Hold the mouthwash. A new study disputes the notion that eating garlic can lower cholesterol.
The 25 participants in the German study had high cholesterol and swallowed either a placebo or the equivalent of three to four cloves of garlic every day for six months.There were no significant changes in the participants' overall cholesterol levels, nor in their levels of "good" cholesterol or "bad" cholesterol.
"We were actually surprised how clearly negative the results were," said Dr. Heiner K. Berthold, a clinical pharmacologist at the University of Bonn. The findings were published in Tuesday's Journal of the American Medical Association.
Garlic, a folk remedy dating back at least as far as the ancient Egyptians, is thought by some to lower cholesterol and prevent heart disease.
The bulbous herb contains allicin, which some studies have said acts as an antibiotic. The Egyptians used garlic on wounds, infections and intestinal parasites. British Army surgeons used it to control infection among soldiers in World War I.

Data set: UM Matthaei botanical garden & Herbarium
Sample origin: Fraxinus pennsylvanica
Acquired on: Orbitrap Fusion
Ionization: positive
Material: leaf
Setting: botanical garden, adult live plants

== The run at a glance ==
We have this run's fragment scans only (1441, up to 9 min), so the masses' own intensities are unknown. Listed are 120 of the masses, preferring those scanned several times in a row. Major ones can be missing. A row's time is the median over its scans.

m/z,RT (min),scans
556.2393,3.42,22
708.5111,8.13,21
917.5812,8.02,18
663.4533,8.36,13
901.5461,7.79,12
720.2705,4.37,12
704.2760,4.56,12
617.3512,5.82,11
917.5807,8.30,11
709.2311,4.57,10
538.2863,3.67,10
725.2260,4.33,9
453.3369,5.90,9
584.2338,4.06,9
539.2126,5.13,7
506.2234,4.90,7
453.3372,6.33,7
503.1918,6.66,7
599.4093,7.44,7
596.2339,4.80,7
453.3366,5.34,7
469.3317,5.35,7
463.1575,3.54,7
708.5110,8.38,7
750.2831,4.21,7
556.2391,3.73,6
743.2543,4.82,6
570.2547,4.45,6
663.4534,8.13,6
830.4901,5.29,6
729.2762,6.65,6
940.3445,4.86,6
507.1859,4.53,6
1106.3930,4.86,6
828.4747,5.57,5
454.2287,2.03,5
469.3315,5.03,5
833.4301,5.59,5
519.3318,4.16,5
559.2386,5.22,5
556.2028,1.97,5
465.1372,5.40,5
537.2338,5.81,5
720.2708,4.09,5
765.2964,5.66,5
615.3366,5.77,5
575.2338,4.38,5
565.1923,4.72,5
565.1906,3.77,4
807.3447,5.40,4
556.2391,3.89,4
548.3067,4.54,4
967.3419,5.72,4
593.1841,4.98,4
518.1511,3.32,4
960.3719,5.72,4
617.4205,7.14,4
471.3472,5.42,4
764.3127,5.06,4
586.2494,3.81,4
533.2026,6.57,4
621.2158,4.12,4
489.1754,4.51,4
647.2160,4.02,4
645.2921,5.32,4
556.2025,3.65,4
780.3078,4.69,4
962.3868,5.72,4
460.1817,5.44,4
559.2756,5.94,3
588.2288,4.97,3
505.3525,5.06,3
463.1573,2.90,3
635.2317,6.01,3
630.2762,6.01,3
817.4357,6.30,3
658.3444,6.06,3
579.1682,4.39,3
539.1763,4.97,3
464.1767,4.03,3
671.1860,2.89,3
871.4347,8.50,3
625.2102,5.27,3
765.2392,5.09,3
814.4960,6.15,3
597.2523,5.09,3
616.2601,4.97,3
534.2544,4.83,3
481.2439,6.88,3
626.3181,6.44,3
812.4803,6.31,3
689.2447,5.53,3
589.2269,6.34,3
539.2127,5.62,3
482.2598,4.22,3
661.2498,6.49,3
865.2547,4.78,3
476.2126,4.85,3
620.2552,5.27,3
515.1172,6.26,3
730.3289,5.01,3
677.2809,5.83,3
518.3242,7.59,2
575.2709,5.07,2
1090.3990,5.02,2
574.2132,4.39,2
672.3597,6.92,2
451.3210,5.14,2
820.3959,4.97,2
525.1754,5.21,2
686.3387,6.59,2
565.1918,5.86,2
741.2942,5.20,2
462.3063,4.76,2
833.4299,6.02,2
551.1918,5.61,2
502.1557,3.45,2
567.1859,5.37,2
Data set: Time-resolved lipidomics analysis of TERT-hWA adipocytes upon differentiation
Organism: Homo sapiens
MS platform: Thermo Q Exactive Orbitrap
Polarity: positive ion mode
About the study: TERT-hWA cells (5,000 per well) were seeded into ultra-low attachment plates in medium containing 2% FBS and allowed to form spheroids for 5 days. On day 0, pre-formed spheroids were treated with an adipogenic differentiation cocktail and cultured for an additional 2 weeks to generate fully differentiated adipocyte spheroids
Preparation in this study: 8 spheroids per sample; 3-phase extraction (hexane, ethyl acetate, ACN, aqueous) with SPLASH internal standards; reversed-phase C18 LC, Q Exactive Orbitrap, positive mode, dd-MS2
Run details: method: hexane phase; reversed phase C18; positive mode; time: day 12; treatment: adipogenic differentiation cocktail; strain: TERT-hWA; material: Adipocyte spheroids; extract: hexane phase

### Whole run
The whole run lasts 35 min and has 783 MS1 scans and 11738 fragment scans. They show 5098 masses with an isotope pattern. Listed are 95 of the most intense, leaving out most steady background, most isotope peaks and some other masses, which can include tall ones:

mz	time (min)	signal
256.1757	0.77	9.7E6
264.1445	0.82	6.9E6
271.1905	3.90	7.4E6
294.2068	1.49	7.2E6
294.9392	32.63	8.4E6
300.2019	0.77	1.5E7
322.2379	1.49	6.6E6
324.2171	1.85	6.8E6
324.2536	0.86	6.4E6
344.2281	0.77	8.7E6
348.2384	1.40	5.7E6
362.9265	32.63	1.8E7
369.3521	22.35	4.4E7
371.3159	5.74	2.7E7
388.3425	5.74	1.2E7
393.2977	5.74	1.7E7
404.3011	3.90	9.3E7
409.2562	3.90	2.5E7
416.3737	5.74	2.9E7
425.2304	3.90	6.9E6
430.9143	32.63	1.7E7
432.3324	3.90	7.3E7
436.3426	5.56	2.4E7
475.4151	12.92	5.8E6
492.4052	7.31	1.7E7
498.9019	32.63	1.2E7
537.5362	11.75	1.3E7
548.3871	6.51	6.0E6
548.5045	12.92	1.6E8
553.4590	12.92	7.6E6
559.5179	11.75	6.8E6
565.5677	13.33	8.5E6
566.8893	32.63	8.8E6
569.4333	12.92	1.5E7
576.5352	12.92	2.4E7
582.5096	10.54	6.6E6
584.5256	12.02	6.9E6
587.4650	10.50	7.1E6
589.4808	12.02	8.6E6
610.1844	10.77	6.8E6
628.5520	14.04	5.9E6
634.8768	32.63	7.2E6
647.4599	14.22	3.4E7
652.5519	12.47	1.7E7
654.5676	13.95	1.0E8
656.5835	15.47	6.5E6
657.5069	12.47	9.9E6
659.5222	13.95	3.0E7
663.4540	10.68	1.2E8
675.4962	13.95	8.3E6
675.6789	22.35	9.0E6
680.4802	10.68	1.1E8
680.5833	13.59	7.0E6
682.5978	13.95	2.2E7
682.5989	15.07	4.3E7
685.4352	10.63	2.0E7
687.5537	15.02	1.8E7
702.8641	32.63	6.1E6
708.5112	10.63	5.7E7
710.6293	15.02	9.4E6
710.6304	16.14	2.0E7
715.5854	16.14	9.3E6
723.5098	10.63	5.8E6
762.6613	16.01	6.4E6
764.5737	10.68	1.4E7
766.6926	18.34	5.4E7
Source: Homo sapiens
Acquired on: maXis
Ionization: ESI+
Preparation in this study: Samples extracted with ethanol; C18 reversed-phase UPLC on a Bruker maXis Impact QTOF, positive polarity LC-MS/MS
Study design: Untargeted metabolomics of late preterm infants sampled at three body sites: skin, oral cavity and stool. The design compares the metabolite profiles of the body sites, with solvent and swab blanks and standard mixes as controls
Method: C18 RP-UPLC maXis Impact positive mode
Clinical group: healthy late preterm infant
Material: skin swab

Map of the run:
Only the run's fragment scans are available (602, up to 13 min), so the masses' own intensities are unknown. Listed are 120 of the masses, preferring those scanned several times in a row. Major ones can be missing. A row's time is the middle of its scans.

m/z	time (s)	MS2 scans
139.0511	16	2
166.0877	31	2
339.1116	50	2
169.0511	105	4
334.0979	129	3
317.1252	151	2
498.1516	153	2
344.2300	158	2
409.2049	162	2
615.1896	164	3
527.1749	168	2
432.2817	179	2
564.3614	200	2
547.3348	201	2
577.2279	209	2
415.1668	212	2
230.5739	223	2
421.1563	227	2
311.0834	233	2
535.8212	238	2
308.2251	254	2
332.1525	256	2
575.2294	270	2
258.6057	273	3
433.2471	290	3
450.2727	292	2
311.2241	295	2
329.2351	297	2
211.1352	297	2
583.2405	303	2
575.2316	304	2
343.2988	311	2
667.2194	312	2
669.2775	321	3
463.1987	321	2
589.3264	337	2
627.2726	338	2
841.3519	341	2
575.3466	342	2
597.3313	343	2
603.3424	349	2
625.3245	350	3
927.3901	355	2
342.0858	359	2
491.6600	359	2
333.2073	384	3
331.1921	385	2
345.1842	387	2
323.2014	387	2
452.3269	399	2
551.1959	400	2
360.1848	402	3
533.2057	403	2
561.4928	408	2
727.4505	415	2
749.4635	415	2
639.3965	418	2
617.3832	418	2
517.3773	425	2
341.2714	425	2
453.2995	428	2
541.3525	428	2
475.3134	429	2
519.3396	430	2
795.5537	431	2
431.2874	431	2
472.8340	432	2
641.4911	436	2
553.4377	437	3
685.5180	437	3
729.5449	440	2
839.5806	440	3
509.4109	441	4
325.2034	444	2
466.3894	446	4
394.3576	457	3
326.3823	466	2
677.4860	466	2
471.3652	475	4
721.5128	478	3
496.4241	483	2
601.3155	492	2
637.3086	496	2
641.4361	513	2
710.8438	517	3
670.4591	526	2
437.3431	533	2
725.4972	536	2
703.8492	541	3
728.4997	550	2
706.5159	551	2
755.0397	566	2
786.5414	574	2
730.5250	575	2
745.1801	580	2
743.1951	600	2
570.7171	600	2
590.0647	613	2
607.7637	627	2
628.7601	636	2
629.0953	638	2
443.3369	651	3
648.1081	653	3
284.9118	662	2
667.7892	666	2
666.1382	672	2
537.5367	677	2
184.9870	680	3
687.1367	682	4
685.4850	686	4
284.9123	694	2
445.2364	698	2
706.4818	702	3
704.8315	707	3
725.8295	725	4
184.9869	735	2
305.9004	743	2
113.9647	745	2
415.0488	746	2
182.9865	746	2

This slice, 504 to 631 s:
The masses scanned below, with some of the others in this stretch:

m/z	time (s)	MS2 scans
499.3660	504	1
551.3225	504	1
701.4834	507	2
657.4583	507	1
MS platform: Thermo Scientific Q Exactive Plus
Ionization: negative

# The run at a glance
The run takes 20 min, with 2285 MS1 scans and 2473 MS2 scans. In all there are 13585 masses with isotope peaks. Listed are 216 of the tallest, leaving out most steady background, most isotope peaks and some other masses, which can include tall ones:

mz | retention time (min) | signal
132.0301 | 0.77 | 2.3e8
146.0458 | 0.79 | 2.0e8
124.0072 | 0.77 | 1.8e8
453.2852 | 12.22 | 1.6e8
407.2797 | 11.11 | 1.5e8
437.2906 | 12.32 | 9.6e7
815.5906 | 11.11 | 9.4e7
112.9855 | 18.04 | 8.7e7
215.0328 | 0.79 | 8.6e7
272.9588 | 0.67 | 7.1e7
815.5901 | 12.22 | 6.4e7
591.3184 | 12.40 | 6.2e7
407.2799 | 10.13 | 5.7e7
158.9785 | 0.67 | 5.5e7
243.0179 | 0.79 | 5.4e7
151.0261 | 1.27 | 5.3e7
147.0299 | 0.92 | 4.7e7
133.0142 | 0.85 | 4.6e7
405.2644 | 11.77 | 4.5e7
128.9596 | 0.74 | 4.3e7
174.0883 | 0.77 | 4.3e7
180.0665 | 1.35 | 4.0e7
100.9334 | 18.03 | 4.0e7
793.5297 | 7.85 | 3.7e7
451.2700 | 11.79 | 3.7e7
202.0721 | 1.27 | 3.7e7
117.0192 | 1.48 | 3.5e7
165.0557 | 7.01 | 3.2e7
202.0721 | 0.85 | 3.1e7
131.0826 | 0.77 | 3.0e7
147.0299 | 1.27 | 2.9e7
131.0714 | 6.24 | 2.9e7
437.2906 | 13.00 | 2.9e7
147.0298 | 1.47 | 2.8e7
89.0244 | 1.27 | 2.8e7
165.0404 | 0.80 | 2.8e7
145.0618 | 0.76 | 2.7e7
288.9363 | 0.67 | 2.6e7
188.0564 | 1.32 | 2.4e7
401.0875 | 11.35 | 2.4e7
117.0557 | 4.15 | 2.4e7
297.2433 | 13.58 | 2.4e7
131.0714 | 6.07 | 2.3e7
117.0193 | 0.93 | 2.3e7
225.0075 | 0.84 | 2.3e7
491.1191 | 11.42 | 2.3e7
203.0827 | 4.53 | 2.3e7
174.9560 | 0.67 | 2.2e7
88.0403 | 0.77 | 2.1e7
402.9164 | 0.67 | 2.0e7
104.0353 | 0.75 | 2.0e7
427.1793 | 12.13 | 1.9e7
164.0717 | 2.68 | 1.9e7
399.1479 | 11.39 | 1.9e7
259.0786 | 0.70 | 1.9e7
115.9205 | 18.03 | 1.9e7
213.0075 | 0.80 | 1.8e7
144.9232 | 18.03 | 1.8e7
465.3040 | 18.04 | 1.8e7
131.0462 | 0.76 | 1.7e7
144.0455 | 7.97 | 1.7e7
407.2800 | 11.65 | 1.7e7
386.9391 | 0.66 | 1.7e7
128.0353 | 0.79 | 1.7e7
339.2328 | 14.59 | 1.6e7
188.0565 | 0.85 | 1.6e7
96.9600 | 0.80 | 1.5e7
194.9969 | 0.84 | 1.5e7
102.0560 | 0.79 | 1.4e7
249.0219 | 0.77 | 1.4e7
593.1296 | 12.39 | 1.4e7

The garlic used in the study was an oil preparation in pill form at a dosage high enough to produce breath odor and higher even than in some previous studies that found modest cholesterol-lowering benefits.
"The failure of this study to detect any significant effect in our view is certainly not surprising," said Dr. Ronald Krauss, chairman of the American Heart Association's nutrition committee and head of molecular medicine at the University of California's Lawrence Berkeley National Laboratory.
"This study qualifies as a solid scientific study. It's what people should be basing their thought-processes on," instead of on folklore.
Dr. Neal Barnard, president of the Physicians Committee for Responsible Medicine, a Washington group that favors alternative therapies, said that the study was too small to be definitive and that the researchers examined only a garlic-oil preparation.
The results have no bearing on other forms of garlic, he said.